Astrophysicist Neil deGrasse Tyson has a message for everyone concerned about America's continued supremacy as a space-faring nation: "Stop whining and start innovating."
The message comes wrapped in an in-depth opinion piece, prepared by the renowned science communicator for the latest issue of Discover Magazine. The article — which you can read here — outlines the path that Tyson believes the U.S. must take in order to remain a leading superpower in space exploration.
If you're even a little familiar with Tyson, there's a good chance you'll find a lot in this editorial that you've seen or heard before (If I were the pope of Congress, I would deliver an edict to double NASA's budget, is just one example of the standard Tyson-isms you can expect to find in this piece). But even Tyson's most ardent followers stand to benefit from this read, for the unique perspective that it provides on his life and experiences — both as a member of the Bush-era commission dedicated to studying the health of America's aerospace industry, and as an educator — and how those experiences have shaped his view of America's role as a global leader in space. We've included an excerpt from the article here, but you'll definitely want to check out the whole thing over on Discover.
I've been watching and listening as China has been marching, sailing, and rocketing ahead-and also stockpiling cash. Meanwhile, America has been bemoaning its disintegrating infrastructure, its mounting levels of public and private debt, its shortcomings in education, and its general failure to uphold the image of sole superpower.
For many Americans, the end of the space shuttle program-the final launch and return of Atlantis in July 2011-embodies that sense of failure and dismantling. As I tweeted on the morning of Atlantis's launch, "Apollo in 1969. Shuttle in 1981. Nothing in 2011. Our space program would look awesome to anyone living backwards thru time." By contrast, nobody bemoaned the end of the Gemini mission in 1966, because Apollo was all set to go. The laments we hear today are for the absence of a newer, better American vehicle to continue the adventure that the space shuttle began.
So I'm angry that aerospace has become a bargaining commodity. Also, because I'm partly an educator, when I stand in front of eighth-graders I don't want to have to say to them, "Become an aerospace engineer so that you can build an airplane that's 20 percent more fuel efficient than the ones your parents flew on." A laudable goal, for sure. But to attract the best students in the room, what I should be saying is, "Become an aerospace engineer so that you can design the airfoil that will be the first piloted craft in the rarefied atmosphere of Mars." "Become a biologist because we need people to look for life, not only on Mars but in the subsurface oceans of Jupiter's moon Europa, and elsewhere in the galaxy." "Become a chemist because we want to understand more about the elements on the moon and the molecules in space." You put that vision out there, and my job becomes easy; I just have to invoke the familiar vision, and kids' ambitions rise up within them. Their engines get lit, and they become self- propelled on the path to the frontier.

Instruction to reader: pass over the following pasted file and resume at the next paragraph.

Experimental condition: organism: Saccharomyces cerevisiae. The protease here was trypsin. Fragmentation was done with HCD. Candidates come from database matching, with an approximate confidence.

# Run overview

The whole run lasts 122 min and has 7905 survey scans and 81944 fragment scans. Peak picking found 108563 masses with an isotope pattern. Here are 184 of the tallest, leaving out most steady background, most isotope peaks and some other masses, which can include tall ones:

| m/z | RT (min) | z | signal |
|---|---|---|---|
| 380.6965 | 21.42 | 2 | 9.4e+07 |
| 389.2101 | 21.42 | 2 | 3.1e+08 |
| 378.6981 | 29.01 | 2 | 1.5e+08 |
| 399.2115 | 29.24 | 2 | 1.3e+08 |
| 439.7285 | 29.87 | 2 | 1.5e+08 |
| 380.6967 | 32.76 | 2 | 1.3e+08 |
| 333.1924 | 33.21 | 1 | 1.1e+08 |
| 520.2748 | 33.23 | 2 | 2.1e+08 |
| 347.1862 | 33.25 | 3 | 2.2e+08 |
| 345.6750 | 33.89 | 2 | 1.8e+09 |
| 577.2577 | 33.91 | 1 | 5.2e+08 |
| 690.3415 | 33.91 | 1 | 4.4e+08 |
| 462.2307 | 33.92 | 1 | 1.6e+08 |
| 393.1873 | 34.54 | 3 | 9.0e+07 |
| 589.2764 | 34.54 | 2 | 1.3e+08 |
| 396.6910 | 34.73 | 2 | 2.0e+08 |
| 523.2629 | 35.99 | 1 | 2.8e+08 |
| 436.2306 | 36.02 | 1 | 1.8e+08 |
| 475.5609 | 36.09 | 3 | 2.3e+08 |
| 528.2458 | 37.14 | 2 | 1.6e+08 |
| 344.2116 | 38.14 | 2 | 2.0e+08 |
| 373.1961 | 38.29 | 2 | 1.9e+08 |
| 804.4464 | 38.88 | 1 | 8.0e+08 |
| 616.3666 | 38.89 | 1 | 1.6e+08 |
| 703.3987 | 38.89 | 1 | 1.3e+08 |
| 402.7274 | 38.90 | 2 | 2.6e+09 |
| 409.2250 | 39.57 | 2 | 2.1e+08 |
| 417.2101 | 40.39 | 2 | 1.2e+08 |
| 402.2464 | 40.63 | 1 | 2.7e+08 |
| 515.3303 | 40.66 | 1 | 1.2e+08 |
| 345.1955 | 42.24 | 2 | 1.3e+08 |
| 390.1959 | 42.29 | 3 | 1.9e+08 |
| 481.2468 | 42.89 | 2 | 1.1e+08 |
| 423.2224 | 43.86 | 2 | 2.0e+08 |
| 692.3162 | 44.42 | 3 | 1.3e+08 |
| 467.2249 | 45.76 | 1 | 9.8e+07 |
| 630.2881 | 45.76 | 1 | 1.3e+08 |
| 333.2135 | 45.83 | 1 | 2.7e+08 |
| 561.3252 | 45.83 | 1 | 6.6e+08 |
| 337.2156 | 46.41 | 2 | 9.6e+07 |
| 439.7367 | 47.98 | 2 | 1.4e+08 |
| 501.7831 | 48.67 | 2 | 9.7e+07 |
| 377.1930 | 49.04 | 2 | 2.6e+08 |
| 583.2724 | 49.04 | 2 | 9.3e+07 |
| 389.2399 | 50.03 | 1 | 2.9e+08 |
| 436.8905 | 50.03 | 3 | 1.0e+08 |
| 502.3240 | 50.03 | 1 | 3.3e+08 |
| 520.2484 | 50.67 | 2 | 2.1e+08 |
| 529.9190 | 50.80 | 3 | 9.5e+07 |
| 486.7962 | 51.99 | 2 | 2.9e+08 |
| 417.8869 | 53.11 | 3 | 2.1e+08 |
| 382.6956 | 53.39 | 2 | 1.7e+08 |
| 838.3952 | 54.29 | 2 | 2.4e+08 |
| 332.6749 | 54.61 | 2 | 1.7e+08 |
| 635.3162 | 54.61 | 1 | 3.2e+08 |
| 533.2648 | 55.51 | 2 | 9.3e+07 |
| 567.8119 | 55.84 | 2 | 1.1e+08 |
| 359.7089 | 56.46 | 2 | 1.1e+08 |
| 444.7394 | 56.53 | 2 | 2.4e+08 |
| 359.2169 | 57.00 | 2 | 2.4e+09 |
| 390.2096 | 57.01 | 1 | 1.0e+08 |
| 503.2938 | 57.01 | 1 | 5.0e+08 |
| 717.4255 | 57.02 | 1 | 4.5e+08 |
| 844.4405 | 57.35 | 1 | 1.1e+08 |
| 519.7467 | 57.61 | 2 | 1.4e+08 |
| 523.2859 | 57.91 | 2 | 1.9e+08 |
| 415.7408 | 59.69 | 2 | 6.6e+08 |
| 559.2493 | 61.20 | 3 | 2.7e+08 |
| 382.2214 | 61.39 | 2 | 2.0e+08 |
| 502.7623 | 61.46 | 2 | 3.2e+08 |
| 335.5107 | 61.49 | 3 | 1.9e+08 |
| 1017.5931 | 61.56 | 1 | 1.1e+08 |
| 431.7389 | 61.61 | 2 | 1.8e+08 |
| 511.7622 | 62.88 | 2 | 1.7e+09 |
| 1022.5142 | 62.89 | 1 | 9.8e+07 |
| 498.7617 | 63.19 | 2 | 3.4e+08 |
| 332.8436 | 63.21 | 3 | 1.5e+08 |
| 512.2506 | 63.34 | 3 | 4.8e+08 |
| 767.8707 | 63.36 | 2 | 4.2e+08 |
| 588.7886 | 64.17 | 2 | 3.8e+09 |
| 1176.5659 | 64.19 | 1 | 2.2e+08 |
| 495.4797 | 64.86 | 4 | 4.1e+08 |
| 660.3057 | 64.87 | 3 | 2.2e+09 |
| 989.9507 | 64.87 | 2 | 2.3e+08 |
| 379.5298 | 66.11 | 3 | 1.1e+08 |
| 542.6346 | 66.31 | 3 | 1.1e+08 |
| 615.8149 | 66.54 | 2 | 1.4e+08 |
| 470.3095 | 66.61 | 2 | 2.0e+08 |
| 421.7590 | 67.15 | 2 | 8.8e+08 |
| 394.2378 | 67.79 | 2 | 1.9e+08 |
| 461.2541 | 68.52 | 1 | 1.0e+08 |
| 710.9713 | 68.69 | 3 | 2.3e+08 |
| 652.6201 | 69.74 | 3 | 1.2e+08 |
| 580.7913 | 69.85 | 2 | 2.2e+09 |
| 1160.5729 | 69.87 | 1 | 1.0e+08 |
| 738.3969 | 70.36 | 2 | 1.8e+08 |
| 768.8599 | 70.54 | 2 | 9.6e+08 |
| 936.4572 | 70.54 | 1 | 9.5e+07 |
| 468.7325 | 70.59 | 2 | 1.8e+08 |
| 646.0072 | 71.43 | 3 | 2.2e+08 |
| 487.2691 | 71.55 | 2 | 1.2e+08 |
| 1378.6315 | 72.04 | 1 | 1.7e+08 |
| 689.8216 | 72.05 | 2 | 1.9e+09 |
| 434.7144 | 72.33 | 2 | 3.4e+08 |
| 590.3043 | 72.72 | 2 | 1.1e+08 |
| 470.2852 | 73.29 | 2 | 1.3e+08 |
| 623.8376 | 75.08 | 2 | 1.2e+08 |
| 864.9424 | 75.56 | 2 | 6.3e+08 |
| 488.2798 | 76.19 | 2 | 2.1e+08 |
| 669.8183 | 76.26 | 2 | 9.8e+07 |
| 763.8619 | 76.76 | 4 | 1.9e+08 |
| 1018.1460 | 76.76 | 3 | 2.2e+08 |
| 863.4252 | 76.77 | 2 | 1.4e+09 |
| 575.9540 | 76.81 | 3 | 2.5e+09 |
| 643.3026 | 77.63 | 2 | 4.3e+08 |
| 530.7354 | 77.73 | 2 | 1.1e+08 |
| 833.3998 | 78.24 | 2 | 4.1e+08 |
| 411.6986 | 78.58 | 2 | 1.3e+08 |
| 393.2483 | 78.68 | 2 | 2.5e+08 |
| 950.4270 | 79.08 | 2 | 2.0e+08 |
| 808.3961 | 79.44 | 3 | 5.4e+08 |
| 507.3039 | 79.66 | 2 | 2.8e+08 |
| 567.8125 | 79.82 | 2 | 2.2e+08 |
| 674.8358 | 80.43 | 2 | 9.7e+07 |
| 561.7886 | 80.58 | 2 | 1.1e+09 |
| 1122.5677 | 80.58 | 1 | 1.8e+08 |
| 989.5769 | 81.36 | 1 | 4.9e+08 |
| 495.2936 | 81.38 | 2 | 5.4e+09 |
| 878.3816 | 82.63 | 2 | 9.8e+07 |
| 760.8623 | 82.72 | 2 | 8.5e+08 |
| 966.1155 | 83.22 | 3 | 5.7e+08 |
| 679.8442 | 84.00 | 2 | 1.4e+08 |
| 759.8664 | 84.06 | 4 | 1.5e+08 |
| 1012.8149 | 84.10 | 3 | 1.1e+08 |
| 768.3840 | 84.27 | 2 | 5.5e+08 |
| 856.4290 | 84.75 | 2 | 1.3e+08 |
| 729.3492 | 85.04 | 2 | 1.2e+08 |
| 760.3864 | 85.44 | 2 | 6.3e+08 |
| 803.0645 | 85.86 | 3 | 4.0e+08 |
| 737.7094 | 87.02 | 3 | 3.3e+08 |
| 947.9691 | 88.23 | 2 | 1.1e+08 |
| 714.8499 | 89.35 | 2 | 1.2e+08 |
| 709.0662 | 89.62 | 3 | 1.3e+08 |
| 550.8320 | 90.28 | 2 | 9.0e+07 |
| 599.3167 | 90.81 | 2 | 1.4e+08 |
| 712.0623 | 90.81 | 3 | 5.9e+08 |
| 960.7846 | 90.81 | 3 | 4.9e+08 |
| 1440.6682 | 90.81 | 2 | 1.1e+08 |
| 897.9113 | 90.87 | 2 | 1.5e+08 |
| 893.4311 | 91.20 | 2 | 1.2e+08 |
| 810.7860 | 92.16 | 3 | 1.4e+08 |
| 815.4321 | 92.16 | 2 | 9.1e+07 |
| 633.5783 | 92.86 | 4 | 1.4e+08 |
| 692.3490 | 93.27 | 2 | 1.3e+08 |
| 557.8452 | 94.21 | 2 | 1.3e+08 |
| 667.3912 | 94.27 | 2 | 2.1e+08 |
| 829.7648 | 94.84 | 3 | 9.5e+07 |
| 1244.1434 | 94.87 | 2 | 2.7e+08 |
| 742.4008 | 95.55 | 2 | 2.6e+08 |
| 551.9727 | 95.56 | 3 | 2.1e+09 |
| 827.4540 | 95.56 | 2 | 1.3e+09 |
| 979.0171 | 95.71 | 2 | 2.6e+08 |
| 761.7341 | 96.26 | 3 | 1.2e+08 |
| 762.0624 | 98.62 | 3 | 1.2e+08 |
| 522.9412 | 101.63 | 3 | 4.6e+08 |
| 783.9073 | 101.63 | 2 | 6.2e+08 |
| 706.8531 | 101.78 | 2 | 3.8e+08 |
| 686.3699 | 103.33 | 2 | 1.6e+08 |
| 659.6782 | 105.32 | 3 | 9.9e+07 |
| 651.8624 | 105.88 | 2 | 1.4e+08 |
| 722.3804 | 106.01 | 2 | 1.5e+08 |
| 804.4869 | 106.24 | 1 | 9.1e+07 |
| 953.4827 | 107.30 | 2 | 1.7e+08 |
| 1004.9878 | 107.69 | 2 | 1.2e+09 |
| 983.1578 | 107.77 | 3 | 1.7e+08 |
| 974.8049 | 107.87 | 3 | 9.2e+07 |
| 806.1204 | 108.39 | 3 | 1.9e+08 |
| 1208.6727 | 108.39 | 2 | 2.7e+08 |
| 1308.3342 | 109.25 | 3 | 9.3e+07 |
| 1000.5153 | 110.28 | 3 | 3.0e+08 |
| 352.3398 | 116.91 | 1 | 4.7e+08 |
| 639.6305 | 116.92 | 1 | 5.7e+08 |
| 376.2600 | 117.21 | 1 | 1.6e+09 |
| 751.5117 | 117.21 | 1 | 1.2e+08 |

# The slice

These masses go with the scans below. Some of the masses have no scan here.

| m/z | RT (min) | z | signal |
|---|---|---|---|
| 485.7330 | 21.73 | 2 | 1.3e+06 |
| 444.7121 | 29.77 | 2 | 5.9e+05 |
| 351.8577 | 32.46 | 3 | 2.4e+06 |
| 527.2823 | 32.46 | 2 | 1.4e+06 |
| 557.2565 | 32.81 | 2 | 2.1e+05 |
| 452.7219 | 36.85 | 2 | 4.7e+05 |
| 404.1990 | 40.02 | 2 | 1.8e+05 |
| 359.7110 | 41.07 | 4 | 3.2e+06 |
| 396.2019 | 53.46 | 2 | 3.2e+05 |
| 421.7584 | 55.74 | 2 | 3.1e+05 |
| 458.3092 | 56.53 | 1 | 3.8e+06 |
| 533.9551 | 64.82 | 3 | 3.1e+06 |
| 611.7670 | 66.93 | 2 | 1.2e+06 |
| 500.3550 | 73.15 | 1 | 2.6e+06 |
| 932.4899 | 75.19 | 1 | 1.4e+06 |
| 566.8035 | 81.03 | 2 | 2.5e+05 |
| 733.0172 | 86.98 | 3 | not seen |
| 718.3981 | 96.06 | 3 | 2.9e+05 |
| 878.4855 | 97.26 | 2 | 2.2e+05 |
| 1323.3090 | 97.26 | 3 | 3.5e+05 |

If I were the pope of Congress, I would deliver an edict to double NASA's budget. That would take it to around $40 billion. Well, somebody else in town has a $30 billion budget: the National Institutes of Health. That's fine. They ought to have a big budget, because health matters. But most high-tech medical equipment and procedures-MRIs, pet scans, ultrasound, X-rays-work on principles discovered by physicists and are based on designs developed by engineers. So you can't just fund medicine; you have to fund the rest of what's going on. Cross- pollination is fundamental to the enterprise.
What happens when you double NASA's budget? The vision becomes big; it becomes real. You attract an entire generation, and generations to follow, into science and engineering. You know and I know that all emergent markets in the 21st century are going to be driven by science and technology. The foundations of every future economy will require that. And what happens when you stop innovating? Everybody else catches up, your jobs go overseas, and then you cry foul: Ooohh, they're paying them less over there, and the playing field is not level. Well, stop whining and start innovating.
Read the piece in its entirety over on Discover Magazine.
Over-shoulder astronaut via; Both images of Buzz Aldrin as photographed by Neil Armstrong via NASA